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Documentary on deadly San Marcos apartment fire seeks to bring answers to victims’ families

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Gabriel C. Pérez
/
KUT
Texas State graduate Brian Kyle “BK” Frizzell has created the documentary "The Weight of Ashes" on the 2018 Iconic Village apartment fire that killed his sister, roommate and three other university students.

Nearly four years ago, Brian Kyle “BK” Frizzell lost his sister, Haley Frizzell, and roommate David Angel Ortiz to a fire that was deliberately set at the Iconic Village Apartments in San Marcos. Haley, 19, was the youngest of five victims – along with Dru Estes, 20; Belinda Moats, 21; Ortiz, 21; and James Philip Miranda, 23 – who lost their lives on July 20, 2018.

The still-unsolved case inspired BK to create “The Weight of Ashes,” a 73-minute documentary focusing on each victim’s family and BK’s best friend, Zachary Sutterfield, who suffered burns on 70% of his body and lost his hands.

“When I was in the hospital one time visiting Zach, his mom started talking to me about maybe making a documentary about the whole thing, and at the time I humored her; I was like, ‘yeah, that might be a good idea.’ But really I was thinking, ‘there’s no way in hell I would ever do that,’” Frizzell said. “But as time went on, we didn’t have any answers. We still, to this day, don’t know who lit the fire. Who’s responsible for all this? And, I thought that we needed to do something to bring it back into the light and get people to talk about it again.”

The documentary took two years to make and is Frizzell’s first feature film since graduating from Texas State University, where his sister and the other victims were enrolled.

Really it was hard because, it’s just a lot of emotional weight with every person I talk to, and even most of the crew knew my sister, or at least they know me,” Frizzell said. “So it was difficult to sit there and ask people to relive their trauma or talk about it more than they usually ever do. And then, you know, having to talk about it myself was difficult.”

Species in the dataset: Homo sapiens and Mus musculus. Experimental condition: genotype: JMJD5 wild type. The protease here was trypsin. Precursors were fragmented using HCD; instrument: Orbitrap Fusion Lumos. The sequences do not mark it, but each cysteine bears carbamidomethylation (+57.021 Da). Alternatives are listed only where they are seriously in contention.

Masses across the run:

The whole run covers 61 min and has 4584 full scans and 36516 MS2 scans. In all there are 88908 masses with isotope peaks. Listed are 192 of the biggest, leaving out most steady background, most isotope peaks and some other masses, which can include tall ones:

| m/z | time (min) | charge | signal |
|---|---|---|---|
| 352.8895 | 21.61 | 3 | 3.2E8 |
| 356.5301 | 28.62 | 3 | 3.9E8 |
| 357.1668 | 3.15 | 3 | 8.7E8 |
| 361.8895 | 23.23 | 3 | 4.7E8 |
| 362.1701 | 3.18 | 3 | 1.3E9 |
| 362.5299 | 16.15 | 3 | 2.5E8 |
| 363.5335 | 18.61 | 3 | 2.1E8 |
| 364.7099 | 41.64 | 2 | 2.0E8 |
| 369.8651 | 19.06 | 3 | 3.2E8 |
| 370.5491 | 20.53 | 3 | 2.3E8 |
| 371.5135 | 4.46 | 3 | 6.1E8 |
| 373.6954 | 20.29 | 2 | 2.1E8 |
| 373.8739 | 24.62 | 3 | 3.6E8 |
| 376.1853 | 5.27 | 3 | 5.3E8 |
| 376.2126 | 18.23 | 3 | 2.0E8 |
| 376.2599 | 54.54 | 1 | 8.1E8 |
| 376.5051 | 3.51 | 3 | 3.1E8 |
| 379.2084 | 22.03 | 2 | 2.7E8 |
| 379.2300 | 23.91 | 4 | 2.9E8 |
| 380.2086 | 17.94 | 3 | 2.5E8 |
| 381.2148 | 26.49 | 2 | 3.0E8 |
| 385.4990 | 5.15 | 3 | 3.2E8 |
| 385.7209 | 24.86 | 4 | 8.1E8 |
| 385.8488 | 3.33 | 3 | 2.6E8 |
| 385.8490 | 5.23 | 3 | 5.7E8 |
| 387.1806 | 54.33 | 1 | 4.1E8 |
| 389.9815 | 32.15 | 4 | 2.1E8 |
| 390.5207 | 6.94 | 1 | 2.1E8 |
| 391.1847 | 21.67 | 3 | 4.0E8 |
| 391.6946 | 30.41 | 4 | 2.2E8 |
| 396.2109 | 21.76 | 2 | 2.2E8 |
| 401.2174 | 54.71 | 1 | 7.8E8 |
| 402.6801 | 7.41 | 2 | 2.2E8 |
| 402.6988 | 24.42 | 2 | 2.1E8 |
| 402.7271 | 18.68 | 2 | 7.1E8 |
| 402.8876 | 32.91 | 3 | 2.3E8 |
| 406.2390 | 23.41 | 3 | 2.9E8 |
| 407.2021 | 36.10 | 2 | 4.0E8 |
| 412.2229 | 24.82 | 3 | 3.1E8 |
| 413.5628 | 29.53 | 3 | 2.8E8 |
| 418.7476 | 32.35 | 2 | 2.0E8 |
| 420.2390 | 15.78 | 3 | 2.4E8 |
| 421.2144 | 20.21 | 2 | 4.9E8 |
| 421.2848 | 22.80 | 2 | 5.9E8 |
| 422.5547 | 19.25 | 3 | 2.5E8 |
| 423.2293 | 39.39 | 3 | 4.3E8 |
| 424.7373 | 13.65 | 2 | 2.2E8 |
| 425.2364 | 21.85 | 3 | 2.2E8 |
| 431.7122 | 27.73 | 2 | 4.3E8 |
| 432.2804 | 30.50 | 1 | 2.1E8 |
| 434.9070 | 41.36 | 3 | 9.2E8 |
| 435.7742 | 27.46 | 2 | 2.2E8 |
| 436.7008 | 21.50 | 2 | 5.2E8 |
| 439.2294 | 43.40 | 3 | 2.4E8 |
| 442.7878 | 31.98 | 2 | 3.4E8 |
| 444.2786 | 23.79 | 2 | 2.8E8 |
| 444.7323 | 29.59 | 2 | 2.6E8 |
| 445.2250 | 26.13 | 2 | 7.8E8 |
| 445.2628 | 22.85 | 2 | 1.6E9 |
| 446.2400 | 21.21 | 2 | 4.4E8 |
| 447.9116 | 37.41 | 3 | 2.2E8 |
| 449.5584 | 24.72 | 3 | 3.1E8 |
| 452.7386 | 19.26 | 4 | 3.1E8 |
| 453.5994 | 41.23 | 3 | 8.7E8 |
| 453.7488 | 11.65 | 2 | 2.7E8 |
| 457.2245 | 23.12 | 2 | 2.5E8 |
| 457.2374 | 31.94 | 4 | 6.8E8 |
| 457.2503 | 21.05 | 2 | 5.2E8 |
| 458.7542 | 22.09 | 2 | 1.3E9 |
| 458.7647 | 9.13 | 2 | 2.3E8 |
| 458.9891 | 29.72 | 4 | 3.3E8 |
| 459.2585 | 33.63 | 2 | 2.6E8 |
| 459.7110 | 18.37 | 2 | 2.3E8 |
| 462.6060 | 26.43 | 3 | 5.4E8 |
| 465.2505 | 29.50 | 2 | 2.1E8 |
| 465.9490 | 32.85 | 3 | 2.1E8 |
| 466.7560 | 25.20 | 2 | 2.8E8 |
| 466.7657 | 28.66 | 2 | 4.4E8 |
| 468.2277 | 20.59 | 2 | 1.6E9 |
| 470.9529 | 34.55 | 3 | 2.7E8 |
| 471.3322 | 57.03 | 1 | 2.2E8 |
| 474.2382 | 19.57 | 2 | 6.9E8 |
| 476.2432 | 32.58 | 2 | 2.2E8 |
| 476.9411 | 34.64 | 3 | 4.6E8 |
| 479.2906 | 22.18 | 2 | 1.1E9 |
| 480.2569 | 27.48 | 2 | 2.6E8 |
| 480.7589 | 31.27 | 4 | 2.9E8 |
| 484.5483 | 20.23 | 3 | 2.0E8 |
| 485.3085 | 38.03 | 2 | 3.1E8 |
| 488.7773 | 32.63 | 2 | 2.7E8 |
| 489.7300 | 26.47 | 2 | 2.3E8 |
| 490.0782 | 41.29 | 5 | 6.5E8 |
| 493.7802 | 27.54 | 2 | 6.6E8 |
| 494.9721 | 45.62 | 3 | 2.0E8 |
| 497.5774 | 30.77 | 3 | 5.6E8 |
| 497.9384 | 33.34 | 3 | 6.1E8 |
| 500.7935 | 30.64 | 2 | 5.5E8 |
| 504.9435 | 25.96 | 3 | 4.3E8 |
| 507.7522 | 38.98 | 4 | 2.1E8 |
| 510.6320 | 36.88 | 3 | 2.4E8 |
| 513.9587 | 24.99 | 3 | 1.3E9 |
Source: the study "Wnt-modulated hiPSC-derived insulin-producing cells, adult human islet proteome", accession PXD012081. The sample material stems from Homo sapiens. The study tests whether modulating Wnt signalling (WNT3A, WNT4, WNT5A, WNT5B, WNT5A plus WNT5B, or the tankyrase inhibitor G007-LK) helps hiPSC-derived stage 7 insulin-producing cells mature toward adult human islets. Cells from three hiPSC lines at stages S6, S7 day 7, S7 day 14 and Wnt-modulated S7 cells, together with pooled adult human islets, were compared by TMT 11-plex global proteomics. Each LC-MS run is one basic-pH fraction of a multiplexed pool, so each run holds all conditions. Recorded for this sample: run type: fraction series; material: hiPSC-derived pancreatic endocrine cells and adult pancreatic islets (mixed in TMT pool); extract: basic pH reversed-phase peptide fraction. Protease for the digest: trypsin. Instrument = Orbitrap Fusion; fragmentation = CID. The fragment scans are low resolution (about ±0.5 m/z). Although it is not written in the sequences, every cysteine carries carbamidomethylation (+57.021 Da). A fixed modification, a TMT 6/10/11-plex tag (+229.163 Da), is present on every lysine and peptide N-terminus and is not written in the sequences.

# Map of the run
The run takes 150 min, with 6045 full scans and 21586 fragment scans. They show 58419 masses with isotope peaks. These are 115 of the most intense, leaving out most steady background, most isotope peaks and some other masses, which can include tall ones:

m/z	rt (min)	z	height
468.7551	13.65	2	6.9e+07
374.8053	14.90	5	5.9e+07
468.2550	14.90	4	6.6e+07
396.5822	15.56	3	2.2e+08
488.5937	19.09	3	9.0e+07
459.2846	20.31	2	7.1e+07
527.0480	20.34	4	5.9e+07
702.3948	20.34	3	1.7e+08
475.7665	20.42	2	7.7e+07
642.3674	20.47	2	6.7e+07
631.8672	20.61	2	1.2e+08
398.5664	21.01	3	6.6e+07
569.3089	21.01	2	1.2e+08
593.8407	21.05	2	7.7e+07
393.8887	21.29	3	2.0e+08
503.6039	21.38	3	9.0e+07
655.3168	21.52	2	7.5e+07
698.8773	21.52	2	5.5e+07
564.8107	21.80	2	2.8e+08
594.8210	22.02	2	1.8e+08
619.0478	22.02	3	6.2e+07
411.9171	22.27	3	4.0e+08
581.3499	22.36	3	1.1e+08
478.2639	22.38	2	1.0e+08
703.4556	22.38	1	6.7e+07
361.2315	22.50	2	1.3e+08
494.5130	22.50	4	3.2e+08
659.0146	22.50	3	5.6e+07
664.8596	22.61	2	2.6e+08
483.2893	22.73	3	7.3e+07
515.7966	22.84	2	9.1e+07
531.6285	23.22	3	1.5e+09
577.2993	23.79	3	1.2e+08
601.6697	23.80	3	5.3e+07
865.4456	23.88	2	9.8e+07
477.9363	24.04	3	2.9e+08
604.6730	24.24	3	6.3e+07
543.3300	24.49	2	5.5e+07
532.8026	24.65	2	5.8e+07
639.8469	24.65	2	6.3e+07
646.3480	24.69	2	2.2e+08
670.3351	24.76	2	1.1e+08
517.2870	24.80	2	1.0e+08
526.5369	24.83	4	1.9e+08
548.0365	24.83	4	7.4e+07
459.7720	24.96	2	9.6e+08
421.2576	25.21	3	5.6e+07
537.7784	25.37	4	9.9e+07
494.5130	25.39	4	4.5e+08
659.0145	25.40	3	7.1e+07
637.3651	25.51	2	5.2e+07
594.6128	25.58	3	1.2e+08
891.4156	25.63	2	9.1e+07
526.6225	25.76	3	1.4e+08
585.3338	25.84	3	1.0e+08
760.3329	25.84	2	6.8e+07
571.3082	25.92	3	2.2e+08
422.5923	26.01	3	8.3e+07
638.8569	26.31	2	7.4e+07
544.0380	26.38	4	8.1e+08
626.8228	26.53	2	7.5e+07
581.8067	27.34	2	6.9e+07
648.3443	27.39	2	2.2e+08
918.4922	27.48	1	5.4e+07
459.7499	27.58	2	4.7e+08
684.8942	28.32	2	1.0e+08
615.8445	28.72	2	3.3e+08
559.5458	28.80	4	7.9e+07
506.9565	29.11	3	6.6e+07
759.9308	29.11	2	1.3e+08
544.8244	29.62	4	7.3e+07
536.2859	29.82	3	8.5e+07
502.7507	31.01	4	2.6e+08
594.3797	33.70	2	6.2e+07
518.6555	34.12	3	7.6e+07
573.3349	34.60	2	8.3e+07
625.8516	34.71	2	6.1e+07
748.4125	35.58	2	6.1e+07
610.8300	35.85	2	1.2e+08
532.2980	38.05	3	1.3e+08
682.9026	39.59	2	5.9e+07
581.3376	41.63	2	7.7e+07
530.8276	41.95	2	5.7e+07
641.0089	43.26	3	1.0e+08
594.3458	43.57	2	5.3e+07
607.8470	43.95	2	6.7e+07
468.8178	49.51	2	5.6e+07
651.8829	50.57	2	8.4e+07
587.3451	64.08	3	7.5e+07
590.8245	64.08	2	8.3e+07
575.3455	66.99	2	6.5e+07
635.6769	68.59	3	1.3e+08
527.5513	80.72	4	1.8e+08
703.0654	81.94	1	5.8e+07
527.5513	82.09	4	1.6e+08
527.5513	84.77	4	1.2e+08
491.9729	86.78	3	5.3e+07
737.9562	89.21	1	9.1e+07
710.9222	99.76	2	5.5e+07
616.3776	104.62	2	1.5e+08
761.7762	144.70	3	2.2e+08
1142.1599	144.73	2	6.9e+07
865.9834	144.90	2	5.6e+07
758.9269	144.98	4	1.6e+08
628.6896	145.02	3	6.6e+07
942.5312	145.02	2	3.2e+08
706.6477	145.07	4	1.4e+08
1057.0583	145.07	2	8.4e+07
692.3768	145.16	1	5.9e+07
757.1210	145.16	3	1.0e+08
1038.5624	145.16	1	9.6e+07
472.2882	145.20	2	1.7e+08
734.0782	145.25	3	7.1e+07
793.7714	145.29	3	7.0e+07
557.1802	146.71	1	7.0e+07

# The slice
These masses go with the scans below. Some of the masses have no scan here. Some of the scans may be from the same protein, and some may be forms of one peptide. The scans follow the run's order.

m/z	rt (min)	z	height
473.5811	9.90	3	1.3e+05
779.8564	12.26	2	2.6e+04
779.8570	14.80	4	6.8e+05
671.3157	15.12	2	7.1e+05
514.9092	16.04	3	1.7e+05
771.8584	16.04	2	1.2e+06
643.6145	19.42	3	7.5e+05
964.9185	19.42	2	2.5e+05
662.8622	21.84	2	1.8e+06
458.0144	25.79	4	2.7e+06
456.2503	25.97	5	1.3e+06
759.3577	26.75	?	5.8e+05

The film was first screened last month at Texas State, where several hundred people attended,including the victims’ families and loved ones.

“I think it was pretty powerful. I think it had the intended effect. A lot of my family and the families of those who passed told me that it was exactly what they were hoping for,” Frizzell said. “I saw a little bit of some family reconciliation at the end of the screening.”

Frizzell’s next step is to take the documentary on the road to festivals for more people to see it and hopefully get it picked up by a streaming platform soon. Above all, he hopes that this film will bring answers and closure to the victims’ families and his own.

“Everybody has their own way of grieving, but at the heart and soul of it all is, you know, we all feel pain. We all miss our loved ones. And when they’re gone, essentially, we all feel the same way,” he said.

Frizzell said any proceeds made from the film will go toward the $110,000 reward still being offered for information leading to the identification or arrest of the person who ignited the fire.

To report any information about the 2018 Iconic Village apartment fire, call 1-888-ATF-TIPS or email ATFTIPS@atf.gov.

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